Barbara Pascucci

 

Barbara Pascucci Barbara Pascucci

Tel. 0039 06 90672631 / 0039 06 49902560
Fax 0039 06 90672630 / 0039 06 49903650
E-mail : barbara.pascucciATic.cnr.it
Address :
Via Salaria, km 29.300, Monterotondo Stazione, Roma

 

 

Present position :


- Researcher.

 

Short CV :


1991-1993: Experimental work for the preparation of her thesis, advisor Prof. Antonio Fantoni, Sez. Biologia Cellulare, Dip. Biopatologia Umana, Univ. of Rome "La Sapienza"
1993-1994: Research Assistant in the same institution, working at the construction and characterization of a new Factor XII recombinant protein. Working visit in the lab of C.E. Hack, University of Amsterdam, working on human Factor XII molecule.
January 1995-December 1996: E.E.C. research contract. Title of the project: "Mutagenesis and DNA repair in mitochondria." Scientific supervisor Dr. Eugenia Dogliotti. National Health Institute
November 1996: Working visit in the lab directed by R.P.P.Fuchs, Cancérogenese et Mutagenése Moleculaire et Structurale, Unité Prope de Recherche du Centre National de la Recherche Scientifique - CNRS, working on the MAMA/PCR method setting up. Funded by the DNA Repair Network.
September 1997: Winner of the SIMA (Italian Society Enviromental Mutagenesis) prize 1997 for the best paper published in international journals in 1997 by a young researcher.
April 1997-February 1998: Visiting scientist in the lab directed by R.P.P.Fuchs, Cancérogenese et Mutagenése Moleculaire et Structurale, Unité Prope de Recherche du Centre National de la Recherche Scientifique - CNRS. Title of the project: "An experimental strategy for detection of low frequency mutations in human DNA: towards an application in molecular epidemiology". Granted by the Ligue Nationale Contre le Cancer
May-June 1998: Visiting scientist in the lab directed by U. Hubscher, University of Zurich, working on the in vitro reconstitution of the long-patch baseexcision repair. Funded by the EU Concerted Action Commettee
June 1998-December 2000: Research contract from the Environment Department. Scientific supervisor Dr. Angelo Carere. National Health Institute
September-October 1998: Visiting scientist in the lab directed by U. Hubscher, University of Zurich, working on the in vitro reconstitution of the long-patch base excision repair. Funded by the University of Zurich
December 2000-May 2001: E.E.C. research contract. Title of the project "Role of the Mismatch Repair in the repair of DNA lesions induced by oxidative stress", Scientific supervisor Dr. Margherita Bignami, National Health Institute
Juanary 2001-December 2002: Grant form the Fondazione Italiana per la Ricerca sul Cancro
December 2001: Winner of a permanent position, as a researcher, in the Institute of Cristallography at the CNR

 

Research Activity :

The main objective of this research activity is to gain insights into the molecular etiology of Cockayne syndrome (CS), a cancer-free multi-system disorder defective in both transcription and DNA repair and characterized by neurological abnormalities.
Specific aims are: 1) to further clarify the functions of CSA and CSB proteins in normal cell metabolism and under oxidative stress by using as model systems human and mice defective fibroblasts; 2) to evaluate the role of CSA and CSB in the processing of oxidative
DNA damage in a clinically relevant cell system such as human neural precursor cells; 3) to resolve the crystallographic structure of WT CSA protein and mutated forms.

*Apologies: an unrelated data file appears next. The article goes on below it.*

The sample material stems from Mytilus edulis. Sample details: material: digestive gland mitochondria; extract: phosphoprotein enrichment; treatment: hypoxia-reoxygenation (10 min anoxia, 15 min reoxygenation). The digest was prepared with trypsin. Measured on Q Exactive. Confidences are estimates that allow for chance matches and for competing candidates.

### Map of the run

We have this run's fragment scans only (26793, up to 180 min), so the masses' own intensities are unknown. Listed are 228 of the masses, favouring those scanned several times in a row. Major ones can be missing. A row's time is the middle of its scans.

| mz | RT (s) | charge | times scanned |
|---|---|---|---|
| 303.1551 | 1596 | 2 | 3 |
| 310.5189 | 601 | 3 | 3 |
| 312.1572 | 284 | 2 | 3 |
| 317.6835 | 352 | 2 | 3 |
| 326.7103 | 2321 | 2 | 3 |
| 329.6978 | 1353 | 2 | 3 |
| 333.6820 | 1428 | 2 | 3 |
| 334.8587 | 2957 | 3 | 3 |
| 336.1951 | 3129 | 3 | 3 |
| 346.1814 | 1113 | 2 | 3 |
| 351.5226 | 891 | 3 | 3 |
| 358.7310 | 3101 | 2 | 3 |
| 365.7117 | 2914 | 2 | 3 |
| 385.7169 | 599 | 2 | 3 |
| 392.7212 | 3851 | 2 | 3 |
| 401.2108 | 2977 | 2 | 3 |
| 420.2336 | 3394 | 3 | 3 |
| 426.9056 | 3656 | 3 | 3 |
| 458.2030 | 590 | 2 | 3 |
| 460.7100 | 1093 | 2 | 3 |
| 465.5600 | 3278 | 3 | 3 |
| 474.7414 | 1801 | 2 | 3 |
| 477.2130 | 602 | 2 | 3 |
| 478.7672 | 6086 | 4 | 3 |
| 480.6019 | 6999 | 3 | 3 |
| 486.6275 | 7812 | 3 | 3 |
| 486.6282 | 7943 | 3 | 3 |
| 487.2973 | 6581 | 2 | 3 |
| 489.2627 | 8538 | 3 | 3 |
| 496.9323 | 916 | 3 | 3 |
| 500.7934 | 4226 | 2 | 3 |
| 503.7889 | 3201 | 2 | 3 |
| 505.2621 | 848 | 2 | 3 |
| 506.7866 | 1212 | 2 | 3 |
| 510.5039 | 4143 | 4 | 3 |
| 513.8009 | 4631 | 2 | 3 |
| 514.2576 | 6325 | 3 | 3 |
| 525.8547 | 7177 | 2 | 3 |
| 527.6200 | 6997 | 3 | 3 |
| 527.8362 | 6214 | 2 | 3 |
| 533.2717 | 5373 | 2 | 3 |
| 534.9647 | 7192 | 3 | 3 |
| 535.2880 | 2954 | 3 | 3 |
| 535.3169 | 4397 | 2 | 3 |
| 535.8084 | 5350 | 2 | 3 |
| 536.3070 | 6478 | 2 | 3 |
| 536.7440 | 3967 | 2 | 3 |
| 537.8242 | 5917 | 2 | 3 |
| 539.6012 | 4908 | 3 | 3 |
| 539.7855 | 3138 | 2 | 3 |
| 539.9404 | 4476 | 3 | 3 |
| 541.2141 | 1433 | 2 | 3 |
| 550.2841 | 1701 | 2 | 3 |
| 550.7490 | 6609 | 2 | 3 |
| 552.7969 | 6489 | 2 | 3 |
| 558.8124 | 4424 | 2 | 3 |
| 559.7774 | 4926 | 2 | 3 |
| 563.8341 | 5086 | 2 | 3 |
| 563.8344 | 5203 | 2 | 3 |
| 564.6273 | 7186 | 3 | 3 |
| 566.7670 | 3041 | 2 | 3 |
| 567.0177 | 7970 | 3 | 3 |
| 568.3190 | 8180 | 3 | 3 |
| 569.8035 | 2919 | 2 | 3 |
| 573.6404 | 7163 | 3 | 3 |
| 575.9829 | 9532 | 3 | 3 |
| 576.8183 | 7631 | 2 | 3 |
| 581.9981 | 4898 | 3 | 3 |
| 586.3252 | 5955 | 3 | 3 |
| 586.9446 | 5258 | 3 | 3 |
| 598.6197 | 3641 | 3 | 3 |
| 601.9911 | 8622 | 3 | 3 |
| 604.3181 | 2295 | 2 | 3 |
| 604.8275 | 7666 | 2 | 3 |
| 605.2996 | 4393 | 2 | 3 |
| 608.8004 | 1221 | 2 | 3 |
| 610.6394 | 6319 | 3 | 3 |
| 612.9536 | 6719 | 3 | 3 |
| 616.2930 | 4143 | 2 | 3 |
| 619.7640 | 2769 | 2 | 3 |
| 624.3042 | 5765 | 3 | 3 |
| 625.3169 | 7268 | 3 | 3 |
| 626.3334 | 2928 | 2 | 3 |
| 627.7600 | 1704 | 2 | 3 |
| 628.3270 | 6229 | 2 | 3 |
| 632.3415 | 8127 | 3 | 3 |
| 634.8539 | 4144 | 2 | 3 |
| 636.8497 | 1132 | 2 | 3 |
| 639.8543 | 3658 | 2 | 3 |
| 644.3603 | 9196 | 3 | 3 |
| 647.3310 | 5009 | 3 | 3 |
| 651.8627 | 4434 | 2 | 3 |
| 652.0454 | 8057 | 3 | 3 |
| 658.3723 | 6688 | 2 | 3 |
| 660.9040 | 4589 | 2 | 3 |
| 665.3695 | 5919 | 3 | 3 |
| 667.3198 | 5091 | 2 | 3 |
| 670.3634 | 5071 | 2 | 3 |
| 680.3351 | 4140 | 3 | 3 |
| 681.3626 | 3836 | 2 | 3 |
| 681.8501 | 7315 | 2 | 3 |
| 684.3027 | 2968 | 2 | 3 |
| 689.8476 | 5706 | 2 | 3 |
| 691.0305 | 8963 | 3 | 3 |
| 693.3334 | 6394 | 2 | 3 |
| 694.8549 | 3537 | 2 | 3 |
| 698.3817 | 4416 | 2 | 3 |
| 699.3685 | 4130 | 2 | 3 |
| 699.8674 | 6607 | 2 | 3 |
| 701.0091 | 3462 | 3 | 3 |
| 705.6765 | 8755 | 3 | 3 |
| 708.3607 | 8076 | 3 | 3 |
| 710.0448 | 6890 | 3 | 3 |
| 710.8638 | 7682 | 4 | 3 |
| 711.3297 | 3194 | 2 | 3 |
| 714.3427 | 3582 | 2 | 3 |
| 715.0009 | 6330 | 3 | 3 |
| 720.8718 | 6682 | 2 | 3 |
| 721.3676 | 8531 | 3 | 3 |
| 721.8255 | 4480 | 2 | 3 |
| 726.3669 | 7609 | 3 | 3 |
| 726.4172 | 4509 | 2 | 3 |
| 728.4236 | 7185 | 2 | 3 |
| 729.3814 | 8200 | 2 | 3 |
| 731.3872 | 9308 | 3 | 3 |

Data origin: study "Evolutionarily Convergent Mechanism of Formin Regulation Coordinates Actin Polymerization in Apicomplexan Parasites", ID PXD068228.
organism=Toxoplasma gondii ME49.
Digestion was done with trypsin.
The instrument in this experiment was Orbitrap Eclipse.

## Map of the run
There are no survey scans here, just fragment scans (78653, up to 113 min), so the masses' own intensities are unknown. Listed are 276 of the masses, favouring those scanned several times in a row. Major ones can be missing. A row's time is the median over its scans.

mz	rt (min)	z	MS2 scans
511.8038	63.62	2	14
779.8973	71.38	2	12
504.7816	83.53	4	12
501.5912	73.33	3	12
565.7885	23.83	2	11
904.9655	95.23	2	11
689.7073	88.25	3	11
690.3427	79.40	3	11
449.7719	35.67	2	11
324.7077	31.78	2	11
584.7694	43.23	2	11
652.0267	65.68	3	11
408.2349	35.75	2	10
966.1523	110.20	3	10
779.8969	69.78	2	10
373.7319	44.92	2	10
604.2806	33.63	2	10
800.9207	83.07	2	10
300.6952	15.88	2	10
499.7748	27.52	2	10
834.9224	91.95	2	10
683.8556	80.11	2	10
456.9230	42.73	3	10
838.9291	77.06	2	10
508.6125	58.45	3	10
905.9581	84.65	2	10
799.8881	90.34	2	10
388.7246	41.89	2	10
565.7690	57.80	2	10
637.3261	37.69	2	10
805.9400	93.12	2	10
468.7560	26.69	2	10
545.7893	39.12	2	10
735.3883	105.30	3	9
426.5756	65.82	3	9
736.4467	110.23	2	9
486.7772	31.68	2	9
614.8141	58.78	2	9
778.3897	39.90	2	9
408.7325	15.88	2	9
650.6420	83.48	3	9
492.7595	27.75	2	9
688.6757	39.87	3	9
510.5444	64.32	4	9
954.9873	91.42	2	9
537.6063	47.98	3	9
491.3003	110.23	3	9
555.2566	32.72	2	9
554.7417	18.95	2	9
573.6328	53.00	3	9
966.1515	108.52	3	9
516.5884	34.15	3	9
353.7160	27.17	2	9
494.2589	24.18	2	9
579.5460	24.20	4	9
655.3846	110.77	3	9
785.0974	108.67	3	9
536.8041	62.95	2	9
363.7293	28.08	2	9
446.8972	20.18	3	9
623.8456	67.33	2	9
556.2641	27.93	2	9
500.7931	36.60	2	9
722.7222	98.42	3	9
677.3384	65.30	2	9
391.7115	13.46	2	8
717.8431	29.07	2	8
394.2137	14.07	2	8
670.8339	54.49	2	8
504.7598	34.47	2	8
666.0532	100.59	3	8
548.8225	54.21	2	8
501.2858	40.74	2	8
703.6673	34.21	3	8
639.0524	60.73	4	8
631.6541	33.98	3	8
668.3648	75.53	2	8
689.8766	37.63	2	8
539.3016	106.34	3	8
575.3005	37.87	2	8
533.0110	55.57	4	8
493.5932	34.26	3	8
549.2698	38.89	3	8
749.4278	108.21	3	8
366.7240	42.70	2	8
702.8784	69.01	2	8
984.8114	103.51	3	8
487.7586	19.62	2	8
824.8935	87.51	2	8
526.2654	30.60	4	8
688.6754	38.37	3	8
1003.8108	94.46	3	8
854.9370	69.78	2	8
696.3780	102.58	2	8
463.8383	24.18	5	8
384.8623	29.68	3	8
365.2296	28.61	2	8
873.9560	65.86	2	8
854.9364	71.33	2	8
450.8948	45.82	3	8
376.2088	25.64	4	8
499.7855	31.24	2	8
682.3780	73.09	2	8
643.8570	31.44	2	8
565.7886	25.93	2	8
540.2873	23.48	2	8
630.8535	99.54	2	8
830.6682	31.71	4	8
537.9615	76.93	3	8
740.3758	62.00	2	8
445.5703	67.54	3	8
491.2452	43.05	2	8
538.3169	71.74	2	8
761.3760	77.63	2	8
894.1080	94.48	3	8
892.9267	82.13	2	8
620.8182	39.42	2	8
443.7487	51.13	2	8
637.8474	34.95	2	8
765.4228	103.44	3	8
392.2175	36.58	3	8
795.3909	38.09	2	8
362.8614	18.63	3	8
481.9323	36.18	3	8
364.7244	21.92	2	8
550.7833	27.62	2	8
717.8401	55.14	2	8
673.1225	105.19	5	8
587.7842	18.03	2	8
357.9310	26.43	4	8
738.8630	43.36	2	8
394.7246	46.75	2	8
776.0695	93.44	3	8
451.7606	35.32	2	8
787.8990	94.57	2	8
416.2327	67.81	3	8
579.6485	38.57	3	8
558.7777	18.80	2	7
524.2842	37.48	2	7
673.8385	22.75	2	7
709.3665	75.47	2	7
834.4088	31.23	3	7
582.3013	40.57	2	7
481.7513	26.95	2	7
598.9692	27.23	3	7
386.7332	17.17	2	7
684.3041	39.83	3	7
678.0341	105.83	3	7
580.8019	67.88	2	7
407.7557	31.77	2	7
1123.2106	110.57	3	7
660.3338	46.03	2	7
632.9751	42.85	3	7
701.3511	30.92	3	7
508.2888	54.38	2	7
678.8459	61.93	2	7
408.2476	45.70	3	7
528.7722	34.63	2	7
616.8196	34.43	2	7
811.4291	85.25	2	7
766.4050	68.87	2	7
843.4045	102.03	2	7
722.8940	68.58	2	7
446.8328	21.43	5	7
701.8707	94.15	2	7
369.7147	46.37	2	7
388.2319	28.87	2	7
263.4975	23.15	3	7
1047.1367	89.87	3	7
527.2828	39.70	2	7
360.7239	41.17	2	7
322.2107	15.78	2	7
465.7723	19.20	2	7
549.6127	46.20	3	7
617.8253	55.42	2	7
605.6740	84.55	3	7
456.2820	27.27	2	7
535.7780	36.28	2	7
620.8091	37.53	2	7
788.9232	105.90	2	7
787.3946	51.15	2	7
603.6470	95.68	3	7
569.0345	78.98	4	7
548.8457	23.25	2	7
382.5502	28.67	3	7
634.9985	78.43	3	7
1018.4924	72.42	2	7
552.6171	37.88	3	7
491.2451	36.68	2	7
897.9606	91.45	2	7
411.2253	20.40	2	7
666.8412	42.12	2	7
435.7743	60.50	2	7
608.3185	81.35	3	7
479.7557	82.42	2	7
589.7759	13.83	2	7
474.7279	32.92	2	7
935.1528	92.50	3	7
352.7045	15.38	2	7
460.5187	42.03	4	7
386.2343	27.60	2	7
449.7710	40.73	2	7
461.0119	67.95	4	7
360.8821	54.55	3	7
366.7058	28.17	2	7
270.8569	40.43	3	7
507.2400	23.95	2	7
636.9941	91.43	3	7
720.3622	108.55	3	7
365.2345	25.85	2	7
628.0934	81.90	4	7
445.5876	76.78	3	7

The molecular mechanisms responsible for the peculiar clinical features of CS-namely, mental and physical retardation, developmental abnormalities and ageing-are still largely unknown. We intend to verify whether alterations in oxidative DNA damage responses might be somehow implicated. To this regard new designed anti-oxidant drugs targeted to mitochondrial reactive oxygen species will be also available to be tested. The response to oxidative DNA damage and its mechanistic basis will be explored in CS primary human and mice fibroblasts as well as in human neural precursor cells where the CS genes have been silenced. Moreover, the elucidation of the crystal structure of the CSA protein would certainly be helpful to understand the functional consequences of the mutations found in patients.
The knowledge derived from this study should shed light on the strategies of response to oxidative stress in human cells, and on the processes/lesions that ultimately cause the specific features of CS.

 

Selected publications :

Selected publications
- DNA repair of UV photoproducts and mutagenesis in human mitochondrial DNA
Barbara Pascucci, A, Varsteegh, A. van der Leer-van Hoffen, A.A. van Zeeland, L.H.F. Mullenders and E. Dogliotti
Journal of Molecular Biology, Oct 24; 273 (2): 417-427, 1997

- Long patch base excision repair with purified human proteins: DNA ligase I as patch size mediator for DNA polymerase δ and ε
Barbara Pascucci, Manuel Stucki, Zophonìas Jònsson, Eugenia Dogliotti and Ulrich Hubscher
Journal of Biological Chemistry, 274, 47, Nov. 19, 33696-33702, 1999

- Short-patch base excision repair at 7,8-dihydroxy-8-oxoguanines by DNA polymerase β is dependent on the recruitment of DNA ligase I at the lesion site
B. Pascucci, G. Maga, U. Hubscher, M.Bjoras, E. Seeberg, I.D.Hickson, G. Villani, C. Giordano, L. Cellai, and E. Dogliotti
Nucleic Acid Research, 30, 10, 2124-2130, 2002

- The accumulation of MMS-induced single strand breaks in G1 phase is recombinogenic in DNA polymerase β defective mammalian cells
Barbara Pascucci, Maria Teresa Russo, Marco Crescenzi, Margherita Bignami, and Eugenia Dogliotti
Nucleic Acid Research, 33 (1), 280-288, 2005

- Large scale analysis of transcription factor TTF-1/NKX2.1 target genes in GnRH secreting cell line GT1-7
Claudia Provenzano, Barbara Pascucci, Eliana Lupari and Donato Civitareale
Molecular and Cellular Endocrinology, 29;323(2):215-23, 2010

 

Last Updated (Monday, 22 September 2014 15:54)